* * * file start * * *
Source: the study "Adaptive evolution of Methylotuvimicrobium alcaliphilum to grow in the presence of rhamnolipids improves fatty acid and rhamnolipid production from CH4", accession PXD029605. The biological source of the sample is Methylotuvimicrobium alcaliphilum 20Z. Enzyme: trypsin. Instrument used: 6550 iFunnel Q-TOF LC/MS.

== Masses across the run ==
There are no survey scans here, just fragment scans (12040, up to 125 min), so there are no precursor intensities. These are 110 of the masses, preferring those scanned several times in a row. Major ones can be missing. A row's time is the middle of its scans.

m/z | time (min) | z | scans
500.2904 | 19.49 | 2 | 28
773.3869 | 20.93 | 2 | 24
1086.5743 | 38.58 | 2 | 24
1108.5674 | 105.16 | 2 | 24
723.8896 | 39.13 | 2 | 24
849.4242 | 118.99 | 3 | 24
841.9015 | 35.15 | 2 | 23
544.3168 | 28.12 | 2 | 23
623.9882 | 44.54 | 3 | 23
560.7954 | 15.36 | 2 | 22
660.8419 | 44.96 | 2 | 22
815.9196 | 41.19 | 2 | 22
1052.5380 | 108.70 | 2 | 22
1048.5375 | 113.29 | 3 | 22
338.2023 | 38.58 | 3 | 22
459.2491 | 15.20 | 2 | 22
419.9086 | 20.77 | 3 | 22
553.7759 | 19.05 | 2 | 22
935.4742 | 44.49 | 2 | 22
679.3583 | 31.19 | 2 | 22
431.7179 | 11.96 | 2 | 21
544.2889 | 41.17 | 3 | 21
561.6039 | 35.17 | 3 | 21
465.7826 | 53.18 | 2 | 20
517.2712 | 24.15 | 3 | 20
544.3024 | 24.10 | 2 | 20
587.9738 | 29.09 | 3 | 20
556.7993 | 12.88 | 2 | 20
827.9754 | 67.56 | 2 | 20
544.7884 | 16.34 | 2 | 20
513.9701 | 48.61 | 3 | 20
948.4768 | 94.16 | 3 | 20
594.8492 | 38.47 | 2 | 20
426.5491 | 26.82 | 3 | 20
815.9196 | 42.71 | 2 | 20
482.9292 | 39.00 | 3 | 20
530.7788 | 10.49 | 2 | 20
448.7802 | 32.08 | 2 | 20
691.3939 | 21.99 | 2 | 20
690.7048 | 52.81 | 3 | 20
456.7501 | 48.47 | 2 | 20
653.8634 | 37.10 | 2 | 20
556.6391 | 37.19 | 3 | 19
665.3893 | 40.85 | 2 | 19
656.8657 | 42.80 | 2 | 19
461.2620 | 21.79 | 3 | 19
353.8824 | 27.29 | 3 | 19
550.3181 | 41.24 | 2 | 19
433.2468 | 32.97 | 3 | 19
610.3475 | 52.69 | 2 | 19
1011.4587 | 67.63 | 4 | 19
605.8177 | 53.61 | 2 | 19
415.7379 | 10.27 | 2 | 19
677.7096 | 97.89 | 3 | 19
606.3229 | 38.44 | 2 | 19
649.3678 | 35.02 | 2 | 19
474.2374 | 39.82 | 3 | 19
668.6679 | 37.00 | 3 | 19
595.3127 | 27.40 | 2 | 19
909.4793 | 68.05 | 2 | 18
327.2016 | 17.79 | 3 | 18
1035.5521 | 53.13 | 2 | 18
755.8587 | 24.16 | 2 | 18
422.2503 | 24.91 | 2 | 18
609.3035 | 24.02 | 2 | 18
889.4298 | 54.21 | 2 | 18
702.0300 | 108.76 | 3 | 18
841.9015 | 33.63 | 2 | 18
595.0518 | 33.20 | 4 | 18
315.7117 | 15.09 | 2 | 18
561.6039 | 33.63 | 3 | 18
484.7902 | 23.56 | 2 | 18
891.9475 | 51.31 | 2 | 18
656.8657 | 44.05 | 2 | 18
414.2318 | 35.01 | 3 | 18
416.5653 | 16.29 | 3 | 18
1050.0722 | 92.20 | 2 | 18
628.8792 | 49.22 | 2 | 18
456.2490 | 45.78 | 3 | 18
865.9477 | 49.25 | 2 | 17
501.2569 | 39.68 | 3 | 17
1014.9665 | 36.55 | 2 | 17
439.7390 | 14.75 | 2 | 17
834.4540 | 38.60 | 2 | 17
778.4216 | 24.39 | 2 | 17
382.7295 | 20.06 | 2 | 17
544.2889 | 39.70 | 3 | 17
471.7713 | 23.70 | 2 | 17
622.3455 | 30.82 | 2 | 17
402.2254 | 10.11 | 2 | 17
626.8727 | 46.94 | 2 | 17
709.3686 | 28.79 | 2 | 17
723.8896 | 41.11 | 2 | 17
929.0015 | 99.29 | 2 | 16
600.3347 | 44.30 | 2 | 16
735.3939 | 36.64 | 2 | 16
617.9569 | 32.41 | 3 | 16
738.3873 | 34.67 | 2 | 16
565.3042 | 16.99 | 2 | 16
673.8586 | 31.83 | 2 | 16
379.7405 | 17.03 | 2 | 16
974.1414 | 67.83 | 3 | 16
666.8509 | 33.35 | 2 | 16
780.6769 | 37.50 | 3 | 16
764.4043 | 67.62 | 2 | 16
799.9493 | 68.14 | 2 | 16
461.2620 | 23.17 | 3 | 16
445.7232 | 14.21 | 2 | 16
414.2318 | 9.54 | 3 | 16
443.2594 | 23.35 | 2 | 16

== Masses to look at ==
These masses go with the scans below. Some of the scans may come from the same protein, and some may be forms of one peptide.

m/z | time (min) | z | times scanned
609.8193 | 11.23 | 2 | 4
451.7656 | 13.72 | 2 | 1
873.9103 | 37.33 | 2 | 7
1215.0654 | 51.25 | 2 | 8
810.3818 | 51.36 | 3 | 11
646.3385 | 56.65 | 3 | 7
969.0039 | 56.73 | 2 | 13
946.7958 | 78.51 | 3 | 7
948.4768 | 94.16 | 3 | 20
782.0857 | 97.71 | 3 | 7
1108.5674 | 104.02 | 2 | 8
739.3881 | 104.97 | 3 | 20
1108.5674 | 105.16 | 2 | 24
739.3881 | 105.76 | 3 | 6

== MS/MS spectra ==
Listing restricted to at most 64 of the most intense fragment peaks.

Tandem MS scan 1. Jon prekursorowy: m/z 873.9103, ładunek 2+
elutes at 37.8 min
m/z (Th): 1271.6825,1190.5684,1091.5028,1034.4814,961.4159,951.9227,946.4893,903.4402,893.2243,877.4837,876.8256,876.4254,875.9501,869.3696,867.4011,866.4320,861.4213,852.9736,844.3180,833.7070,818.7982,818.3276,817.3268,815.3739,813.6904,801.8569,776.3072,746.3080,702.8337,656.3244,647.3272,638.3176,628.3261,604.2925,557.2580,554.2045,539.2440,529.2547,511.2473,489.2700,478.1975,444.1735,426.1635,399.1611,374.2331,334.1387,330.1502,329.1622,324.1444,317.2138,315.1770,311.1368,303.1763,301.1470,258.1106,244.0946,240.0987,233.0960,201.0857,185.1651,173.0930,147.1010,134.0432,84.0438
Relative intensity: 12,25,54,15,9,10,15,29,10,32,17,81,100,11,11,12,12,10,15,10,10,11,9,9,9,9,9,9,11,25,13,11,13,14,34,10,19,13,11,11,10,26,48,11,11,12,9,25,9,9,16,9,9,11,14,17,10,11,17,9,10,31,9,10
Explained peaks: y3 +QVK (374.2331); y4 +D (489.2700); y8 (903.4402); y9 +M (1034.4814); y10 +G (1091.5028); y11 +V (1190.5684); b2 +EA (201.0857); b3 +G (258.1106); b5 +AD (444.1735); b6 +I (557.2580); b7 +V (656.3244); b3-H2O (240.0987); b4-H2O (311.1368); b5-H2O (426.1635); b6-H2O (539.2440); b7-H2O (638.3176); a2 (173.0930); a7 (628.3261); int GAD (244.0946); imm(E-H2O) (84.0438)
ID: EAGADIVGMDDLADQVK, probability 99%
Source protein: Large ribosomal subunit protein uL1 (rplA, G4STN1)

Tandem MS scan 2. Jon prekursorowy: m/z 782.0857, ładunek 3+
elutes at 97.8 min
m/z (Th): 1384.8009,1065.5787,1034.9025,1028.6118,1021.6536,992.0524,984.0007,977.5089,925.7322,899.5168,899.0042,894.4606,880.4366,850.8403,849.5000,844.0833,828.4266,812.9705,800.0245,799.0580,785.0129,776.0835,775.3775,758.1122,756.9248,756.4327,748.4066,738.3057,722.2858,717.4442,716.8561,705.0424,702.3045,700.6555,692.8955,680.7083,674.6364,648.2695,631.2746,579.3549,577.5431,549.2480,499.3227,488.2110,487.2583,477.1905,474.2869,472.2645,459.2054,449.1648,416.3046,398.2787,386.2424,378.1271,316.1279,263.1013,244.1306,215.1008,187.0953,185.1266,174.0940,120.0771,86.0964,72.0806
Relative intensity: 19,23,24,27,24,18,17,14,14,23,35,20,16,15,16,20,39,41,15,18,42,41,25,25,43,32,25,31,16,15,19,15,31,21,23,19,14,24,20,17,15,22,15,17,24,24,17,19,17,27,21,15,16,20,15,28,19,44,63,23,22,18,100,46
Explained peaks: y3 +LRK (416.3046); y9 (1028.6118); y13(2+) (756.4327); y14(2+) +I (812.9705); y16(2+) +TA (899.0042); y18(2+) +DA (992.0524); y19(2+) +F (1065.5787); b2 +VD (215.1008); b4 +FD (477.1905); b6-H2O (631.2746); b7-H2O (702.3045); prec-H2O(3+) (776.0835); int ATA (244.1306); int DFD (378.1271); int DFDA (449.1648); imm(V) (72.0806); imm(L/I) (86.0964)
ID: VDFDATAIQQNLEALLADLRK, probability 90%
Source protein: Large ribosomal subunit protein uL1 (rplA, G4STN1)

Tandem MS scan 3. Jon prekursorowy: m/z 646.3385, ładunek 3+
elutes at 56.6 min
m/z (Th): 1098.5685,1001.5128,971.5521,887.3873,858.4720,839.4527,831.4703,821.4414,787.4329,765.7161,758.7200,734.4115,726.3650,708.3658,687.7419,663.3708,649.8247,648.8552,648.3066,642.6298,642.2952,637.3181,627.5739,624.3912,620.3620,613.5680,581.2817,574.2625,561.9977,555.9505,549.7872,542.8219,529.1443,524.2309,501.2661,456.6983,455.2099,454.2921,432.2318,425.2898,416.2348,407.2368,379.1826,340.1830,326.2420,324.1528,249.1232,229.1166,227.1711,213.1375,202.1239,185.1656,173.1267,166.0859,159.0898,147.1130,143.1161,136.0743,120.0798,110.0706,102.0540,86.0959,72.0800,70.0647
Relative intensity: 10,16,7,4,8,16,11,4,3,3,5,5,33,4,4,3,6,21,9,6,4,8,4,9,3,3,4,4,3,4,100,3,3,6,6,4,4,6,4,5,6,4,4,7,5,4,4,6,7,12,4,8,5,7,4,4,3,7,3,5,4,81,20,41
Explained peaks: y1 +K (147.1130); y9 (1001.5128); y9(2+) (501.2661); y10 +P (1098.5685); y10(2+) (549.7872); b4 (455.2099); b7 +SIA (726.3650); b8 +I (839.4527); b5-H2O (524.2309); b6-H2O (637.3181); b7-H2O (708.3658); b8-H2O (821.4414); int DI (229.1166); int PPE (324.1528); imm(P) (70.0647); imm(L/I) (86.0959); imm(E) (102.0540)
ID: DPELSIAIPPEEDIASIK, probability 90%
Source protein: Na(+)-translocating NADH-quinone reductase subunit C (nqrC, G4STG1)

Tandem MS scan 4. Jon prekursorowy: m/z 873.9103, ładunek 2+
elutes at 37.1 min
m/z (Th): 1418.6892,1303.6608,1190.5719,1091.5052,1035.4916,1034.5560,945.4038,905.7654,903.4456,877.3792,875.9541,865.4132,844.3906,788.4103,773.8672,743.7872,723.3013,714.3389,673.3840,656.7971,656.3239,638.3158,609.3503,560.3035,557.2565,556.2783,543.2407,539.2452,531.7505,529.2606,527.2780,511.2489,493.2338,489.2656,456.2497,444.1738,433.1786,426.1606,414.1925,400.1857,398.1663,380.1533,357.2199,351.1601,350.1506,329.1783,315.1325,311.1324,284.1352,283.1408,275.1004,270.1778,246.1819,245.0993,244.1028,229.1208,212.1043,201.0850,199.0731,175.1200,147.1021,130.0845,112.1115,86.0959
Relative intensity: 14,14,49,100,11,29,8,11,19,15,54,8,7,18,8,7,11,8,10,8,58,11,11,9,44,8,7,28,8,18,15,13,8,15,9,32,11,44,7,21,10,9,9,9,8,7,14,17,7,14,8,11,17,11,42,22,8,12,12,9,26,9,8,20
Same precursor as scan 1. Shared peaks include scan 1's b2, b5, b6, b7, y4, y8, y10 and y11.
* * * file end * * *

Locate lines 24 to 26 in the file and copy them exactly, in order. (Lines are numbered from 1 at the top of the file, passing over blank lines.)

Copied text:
679.3583 | 31.19 | 2 | 22
431.7179 | 11.96 | 2 | 21
544.2889 | 41.17 | 3 | 21